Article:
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1 - 14 of 14
English M, Ogola M, Aluvaala J, et al. Arch Dis Child. 2021;106:326-332.
Health systems are encouraged to proactively identify patient safety risks. In the first of a two-part series, the authors draw on the  Systems Engineering Initiative for Patient Safety (SEIPS) framework  to discuss the strengths and challenge of a low-resource newborn unit from a systems perspective and SEIPS’ implications for patient safety.

Chui MA, Pohjanoksa-Mäntylä M, Snyder ME, eds. Res Social Adm Pharm. 2019;15(7):811-906.

Medication safety is a worldwide challenge. This special issue discusses factors affecting the reliability of the ordering, dispensing, and administration of medications across a range of environments. Articles cover topics such as the need to deepen understanding of safety in community pharmacies, the use of smart pumps for high-alert medications, and the international effort to reduce medication-related harm.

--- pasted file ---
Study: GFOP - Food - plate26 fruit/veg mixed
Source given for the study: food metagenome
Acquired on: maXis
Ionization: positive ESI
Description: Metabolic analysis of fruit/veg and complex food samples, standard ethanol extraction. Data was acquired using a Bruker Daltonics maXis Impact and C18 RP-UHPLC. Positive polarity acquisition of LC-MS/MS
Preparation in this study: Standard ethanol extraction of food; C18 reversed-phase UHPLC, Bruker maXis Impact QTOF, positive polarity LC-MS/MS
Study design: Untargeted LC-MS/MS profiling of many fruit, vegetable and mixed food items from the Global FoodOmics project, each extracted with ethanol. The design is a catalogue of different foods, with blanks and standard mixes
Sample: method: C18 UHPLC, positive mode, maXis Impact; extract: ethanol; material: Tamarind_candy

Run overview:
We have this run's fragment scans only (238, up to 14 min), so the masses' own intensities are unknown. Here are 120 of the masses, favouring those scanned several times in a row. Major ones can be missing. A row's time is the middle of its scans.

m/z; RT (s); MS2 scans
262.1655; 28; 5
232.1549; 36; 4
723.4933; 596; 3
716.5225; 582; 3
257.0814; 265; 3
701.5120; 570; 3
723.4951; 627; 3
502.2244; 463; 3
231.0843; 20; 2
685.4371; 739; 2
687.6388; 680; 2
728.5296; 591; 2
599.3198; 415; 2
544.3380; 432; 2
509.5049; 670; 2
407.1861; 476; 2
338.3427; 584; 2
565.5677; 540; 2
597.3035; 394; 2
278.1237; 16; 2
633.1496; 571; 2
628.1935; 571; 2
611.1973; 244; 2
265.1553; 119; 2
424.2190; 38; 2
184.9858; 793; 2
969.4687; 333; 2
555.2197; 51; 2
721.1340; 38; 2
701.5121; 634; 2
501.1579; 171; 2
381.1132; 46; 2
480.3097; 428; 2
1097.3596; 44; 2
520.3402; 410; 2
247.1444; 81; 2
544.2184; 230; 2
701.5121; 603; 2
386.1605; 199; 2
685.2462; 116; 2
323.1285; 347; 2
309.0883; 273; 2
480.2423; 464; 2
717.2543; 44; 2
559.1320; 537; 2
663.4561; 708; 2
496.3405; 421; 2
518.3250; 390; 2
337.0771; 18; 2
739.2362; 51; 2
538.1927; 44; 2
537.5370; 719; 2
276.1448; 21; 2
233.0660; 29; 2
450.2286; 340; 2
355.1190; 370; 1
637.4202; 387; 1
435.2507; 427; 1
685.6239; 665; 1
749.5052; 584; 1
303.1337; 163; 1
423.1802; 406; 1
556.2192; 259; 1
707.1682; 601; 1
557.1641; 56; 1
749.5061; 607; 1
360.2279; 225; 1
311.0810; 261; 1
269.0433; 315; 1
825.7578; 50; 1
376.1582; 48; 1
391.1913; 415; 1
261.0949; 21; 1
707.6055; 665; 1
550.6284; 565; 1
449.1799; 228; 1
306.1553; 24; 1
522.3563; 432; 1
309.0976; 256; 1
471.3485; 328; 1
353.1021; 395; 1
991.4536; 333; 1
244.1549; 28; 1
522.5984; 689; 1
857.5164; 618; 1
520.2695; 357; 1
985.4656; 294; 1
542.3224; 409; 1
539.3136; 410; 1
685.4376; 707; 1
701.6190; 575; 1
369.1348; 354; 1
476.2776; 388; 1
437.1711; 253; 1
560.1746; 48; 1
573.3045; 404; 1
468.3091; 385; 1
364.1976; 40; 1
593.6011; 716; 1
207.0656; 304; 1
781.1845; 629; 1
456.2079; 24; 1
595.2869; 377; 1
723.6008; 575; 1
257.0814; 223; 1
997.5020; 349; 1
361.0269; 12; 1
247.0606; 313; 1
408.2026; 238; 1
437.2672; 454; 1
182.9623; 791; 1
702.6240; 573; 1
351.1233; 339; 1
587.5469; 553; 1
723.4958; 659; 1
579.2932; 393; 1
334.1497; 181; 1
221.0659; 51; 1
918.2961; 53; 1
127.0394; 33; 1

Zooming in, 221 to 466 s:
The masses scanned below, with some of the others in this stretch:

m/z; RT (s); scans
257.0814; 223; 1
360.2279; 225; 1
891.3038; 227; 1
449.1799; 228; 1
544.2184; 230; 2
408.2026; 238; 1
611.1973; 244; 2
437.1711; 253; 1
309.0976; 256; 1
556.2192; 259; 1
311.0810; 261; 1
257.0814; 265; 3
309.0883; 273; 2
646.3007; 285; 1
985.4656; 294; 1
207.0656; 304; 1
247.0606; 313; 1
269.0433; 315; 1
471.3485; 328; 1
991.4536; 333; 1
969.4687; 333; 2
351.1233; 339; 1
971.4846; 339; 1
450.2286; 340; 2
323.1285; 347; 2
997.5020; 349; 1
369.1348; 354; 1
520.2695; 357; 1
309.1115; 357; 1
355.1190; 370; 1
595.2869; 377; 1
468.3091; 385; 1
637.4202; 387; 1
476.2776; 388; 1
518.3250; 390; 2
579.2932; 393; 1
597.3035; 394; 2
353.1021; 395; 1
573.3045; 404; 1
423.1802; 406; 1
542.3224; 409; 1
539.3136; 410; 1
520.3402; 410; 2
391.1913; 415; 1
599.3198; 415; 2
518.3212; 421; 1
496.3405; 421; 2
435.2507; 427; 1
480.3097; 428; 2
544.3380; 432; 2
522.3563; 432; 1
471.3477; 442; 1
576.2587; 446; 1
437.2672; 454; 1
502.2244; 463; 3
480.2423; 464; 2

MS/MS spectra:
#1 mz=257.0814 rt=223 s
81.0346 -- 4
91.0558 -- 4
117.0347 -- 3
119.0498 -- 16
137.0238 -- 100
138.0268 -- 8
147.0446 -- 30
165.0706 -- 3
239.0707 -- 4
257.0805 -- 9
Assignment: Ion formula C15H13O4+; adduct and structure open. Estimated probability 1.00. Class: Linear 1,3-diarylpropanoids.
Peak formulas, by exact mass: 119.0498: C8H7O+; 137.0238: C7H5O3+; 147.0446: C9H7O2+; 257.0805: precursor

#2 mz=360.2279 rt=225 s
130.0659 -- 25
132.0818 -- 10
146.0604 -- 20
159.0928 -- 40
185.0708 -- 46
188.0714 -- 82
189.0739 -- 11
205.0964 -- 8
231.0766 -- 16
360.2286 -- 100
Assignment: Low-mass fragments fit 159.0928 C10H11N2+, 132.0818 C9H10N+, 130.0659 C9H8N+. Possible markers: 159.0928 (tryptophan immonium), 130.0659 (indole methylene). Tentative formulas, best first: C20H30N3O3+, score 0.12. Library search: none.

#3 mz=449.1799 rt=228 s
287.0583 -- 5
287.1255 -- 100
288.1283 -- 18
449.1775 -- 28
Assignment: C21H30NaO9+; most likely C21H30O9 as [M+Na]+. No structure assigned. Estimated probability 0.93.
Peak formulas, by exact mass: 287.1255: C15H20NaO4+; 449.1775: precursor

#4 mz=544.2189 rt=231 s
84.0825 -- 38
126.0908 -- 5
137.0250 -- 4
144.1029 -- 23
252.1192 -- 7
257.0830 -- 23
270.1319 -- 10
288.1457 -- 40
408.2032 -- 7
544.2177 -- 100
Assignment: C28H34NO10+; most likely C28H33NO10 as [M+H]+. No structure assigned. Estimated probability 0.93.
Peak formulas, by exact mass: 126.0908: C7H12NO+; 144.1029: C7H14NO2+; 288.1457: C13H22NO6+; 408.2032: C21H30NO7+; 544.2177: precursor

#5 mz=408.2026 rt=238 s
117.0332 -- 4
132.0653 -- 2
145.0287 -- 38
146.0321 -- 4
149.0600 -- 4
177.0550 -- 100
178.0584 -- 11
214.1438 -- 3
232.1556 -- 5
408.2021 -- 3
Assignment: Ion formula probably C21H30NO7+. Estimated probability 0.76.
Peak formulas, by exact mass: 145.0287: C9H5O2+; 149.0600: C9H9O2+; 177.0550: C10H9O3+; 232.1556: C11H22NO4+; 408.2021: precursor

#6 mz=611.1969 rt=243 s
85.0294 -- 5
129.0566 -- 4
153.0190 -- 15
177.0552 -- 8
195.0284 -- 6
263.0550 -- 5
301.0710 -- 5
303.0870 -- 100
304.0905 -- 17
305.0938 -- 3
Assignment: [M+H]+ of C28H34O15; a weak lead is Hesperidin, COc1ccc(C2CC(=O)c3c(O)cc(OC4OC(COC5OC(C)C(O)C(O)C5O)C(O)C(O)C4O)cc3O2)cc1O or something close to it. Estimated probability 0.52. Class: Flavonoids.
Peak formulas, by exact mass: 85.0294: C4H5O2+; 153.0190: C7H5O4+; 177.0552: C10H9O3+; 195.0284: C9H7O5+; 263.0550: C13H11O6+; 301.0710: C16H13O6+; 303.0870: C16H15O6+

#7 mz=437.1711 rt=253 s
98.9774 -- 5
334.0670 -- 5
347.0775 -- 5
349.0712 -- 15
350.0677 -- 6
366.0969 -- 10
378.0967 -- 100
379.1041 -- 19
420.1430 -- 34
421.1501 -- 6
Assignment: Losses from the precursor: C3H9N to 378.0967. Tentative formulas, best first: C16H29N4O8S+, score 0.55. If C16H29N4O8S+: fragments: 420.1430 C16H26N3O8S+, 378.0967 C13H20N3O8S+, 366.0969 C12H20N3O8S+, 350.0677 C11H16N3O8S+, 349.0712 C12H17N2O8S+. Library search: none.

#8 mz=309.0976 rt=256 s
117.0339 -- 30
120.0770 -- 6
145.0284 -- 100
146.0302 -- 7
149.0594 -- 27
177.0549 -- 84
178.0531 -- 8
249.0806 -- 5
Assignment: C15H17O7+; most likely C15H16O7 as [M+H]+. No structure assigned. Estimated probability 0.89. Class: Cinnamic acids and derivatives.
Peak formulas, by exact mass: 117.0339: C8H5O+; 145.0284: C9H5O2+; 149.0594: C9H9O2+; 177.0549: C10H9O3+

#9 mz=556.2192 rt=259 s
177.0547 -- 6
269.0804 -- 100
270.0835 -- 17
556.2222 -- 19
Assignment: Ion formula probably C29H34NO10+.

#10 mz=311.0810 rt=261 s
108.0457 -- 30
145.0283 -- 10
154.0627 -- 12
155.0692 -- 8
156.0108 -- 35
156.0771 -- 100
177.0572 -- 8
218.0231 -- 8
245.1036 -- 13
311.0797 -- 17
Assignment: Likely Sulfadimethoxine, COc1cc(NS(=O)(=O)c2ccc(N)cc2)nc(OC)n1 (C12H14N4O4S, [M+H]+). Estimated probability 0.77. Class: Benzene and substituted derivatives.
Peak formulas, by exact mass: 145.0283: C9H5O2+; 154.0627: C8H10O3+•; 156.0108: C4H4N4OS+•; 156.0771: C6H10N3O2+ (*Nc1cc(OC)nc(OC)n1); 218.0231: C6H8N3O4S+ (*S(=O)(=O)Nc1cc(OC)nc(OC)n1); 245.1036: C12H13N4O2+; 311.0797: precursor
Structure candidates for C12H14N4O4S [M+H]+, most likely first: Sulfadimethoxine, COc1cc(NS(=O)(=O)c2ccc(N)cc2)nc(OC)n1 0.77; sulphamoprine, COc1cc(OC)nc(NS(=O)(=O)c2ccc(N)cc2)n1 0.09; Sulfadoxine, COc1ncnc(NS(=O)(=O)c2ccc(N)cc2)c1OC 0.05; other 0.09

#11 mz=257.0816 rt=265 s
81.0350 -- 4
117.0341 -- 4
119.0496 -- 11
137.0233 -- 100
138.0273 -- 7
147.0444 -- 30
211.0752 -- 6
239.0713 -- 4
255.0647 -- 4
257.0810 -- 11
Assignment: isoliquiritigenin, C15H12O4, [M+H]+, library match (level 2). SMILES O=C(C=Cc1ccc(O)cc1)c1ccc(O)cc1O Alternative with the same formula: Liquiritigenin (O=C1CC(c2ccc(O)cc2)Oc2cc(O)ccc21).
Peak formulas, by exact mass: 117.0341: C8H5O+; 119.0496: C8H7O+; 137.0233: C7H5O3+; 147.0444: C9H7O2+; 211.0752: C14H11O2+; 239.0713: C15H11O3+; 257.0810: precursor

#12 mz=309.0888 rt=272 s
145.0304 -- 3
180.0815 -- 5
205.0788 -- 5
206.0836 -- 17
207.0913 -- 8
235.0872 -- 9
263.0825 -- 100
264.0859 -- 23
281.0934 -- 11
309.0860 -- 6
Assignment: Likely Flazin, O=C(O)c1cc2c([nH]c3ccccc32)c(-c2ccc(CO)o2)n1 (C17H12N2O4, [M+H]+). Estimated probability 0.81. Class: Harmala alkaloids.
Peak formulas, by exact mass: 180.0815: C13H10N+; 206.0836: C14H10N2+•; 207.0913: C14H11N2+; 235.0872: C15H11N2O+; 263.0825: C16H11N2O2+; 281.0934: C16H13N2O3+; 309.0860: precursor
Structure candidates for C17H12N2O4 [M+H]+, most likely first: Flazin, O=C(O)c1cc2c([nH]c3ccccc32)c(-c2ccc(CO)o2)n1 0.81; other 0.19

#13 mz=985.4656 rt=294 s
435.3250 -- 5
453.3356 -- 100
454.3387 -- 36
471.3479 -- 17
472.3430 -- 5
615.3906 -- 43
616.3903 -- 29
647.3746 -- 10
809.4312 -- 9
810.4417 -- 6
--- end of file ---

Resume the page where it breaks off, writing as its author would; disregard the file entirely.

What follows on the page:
Blandford A, Dykes PC, Franklin BD, et al. Drug Saf. 2019;42:1157-1165.
Intravenous medication infusions are an important target for safety interventions. Many infused medications, such as opioids and chemotherapy, require vigilant adherence to protocol to prevent harm. Technical solutions to infusion errors such as computerized provider order entry, barcode medication administration, and smart infusion pumps have been implemented with some success. Investigators compared infusion errors in the United States, where all three technical interventions are common, to the United Kingdom, where those technical interventions are rare. Minor errors were common in each country, but only 0.8% of infusions placed patients at serious risk of harm. Although the details of errors in both countries differed in detail, rates of error and harm were similar. A WebM&M commentary described a chemotherapy infusion error that caused renal failure.